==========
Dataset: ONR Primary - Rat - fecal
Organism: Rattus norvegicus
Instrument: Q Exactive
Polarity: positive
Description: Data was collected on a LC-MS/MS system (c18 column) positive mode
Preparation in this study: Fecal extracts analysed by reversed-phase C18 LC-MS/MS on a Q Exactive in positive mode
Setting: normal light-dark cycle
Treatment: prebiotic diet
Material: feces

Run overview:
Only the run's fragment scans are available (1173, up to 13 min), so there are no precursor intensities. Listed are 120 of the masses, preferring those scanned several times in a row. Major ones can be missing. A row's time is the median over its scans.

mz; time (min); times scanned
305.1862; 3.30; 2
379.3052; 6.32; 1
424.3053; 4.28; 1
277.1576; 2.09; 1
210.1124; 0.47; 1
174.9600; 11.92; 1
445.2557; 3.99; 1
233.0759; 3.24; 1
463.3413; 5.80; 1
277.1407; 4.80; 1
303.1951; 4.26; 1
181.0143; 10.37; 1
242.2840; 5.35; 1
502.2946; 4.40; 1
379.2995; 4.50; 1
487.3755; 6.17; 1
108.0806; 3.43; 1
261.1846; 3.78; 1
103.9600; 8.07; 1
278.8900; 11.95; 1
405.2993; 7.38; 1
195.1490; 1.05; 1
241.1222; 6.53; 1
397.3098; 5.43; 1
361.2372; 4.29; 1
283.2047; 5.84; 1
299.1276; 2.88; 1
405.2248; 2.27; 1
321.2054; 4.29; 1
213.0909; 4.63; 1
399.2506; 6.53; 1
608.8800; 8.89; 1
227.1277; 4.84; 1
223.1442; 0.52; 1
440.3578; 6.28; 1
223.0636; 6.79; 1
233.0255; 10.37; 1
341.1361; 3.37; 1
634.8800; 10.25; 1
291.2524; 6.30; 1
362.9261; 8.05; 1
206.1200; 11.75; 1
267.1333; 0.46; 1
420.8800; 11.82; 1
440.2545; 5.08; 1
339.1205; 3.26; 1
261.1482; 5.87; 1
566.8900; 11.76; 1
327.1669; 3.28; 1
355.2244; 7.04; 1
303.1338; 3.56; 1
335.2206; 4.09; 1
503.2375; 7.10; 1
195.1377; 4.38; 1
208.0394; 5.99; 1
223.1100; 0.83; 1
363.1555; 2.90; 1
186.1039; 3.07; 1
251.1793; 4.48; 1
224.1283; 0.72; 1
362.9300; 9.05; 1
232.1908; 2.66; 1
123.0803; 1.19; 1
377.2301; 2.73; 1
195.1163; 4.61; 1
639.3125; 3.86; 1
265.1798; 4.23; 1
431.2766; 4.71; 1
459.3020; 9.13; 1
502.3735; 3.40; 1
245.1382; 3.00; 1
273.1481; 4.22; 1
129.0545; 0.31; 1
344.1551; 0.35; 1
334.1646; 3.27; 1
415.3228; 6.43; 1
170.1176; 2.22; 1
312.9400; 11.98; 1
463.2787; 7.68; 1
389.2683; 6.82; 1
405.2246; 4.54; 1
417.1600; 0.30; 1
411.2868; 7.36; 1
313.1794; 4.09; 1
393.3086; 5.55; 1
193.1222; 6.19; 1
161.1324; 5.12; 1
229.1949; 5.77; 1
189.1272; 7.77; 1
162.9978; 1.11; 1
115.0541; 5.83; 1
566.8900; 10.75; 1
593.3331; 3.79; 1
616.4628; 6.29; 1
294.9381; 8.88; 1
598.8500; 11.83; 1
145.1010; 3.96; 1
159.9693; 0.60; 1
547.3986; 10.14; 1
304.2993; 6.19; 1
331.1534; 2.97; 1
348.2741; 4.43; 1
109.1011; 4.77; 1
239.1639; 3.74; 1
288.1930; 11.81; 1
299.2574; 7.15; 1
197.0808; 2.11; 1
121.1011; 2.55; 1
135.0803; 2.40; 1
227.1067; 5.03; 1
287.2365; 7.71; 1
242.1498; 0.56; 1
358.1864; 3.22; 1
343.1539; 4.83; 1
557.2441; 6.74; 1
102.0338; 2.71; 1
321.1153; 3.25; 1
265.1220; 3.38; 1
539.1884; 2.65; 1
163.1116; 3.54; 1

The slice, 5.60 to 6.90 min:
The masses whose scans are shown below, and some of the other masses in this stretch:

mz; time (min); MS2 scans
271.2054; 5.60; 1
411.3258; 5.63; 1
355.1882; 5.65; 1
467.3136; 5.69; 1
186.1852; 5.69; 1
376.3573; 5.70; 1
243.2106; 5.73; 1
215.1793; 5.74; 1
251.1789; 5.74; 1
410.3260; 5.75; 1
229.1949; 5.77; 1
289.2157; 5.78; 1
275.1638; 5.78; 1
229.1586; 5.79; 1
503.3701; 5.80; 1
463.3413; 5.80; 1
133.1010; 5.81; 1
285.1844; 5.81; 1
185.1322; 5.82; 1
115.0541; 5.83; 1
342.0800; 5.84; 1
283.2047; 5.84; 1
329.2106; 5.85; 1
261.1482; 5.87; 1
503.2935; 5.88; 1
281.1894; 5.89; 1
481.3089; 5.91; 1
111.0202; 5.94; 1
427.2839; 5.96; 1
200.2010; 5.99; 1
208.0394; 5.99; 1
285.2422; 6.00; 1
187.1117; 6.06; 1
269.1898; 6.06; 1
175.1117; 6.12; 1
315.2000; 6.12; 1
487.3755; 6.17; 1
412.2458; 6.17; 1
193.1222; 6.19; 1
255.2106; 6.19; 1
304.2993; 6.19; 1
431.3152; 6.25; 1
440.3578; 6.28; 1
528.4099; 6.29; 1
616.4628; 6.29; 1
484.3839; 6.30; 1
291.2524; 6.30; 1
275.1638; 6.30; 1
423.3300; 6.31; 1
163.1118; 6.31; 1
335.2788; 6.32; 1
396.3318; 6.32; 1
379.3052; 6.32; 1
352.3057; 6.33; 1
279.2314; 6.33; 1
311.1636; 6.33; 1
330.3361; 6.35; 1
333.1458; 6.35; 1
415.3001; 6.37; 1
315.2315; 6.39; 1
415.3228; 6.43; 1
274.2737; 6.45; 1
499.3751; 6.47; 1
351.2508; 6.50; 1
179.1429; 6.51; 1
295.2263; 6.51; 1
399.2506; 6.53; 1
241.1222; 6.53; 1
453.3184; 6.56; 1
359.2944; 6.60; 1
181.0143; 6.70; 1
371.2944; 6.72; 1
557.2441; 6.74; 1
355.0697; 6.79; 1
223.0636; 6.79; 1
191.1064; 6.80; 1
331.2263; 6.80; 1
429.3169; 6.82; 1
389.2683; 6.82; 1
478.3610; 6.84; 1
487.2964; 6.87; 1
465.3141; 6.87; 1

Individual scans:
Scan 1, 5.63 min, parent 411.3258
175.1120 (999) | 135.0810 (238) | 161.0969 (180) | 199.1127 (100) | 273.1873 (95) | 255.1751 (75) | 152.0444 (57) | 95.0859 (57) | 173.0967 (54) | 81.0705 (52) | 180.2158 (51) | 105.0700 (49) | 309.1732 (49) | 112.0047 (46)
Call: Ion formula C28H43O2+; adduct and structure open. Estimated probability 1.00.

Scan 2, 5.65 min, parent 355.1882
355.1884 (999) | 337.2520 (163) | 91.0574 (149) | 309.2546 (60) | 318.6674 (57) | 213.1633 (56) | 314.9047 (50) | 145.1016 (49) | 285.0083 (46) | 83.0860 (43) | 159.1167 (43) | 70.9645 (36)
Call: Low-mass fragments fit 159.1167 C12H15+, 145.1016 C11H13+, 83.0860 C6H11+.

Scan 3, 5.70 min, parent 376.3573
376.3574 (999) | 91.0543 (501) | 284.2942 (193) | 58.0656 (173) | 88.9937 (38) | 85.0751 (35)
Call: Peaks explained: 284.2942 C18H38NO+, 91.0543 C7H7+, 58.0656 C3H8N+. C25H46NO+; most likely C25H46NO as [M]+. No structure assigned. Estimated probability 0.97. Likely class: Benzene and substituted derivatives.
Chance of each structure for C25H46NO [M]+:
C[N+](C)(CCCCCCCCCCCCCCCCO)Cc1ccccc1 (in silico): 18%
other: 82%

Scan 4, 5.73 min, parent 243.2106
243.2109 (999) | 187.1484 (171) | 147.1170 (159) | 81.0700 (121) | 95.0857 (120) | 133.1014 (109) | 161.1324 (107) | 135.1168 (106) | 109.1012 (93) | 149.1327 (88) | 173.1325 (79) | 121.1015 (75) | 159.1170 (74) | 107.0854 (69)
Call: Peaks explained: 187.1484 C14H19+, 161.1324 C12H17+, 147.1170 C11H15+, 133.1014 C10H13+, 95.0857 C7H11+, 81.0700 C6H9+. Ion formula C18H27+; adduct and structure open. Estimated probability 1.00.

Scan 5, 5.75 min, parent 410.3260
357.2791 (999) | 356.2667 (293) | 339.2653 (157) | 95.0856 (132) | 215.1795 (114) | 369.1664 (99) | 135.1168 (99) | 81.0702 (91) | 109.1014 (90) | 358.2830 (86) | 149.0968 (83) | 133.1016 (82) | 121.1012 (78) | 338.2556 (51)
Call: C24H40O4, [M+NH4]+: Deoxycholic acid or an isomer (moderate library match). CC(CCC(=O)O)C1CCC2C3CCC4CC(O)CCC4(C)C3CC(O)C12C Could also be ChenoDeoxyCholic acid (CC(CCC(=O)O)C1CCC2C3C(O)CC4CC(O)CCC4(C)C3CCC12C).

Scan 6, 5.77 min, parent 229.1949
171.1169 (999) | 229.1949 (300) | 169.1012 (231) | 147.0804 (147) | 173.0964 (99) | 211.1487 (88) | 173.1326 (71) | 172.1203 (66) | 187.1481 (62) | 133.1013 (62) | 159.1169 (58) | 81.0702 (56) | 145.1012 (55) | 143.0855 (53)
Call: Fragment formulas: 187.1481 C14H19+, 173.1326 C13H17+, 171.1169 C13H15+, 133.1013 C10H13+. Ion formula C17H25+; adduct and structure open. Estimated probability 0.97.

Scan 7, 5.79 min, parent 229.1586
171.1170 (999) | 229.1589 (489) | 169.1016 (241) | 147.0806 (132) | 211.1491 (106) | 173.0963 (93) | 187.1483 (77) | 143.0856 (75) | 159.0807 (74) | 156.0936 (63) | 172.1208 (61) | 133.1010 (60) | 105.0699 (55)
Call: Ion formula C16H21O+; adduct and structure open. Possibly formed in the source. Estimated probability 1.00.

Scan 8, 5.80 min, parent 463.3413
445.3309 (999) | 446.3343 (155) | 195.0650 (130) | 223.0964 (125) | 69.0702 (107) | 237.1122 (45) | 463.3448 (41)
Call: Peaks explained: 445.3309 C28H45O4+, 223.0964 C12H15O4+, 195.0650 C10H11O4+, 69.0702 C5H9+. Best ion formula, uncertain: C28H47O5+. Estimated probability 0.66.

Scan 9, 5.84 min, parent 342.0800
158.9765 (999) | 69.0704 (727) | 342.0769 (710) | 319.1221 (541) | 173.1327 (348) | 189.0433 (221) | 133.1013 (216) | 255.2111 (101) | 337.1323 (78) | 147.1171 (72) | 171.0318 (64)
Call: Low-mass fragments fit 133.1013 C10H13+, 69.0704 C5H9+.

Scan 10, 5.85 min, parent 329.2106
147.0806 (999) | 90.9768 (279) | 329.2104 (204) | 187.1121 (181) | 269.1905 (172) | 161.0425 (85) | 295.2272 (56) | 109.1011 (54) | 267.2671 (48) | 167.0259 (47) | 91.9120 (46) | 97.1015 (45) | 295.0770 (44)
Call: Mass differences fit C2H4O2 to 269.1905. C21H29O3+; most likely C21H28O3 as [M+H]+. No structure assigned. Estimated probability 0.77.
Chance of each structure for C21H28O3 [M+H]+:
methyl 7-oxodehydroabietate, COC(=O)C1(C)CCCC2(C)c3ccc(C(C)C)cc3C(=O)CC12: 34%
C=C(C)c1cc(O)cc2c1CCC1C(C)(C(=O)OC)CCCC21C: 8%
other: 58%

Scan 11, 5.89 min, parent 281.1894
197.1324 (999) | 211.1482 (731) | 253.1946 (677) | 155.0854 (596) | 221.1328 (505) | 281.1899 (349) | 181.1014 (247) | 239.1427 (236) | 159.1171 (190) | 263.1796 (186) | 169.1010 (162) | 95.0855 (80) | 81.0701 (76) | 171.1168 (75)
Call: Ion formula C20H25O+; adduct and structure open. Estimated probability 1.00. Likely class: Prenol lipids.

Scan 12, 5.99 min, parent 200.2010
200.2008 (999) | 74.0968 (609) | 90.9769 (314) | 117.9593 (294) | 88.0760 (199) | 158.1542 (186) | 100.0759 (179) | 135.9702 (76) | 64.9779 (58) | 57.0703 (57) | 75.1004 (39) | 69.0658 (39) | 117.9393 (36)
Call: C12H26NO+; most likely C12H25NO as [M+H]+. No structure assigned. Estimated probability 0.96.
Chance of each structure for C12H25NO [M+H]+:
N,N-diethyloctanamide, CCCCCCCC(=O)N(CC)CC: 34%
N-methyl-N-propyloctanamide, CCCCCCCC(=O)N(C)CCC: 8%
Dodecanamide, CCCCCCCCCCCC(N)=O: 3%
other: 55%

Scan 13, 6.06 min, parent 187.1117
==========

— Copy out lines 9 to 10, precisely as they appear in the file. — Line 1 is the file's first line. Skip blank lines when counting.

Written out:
Material: feces

Run overview: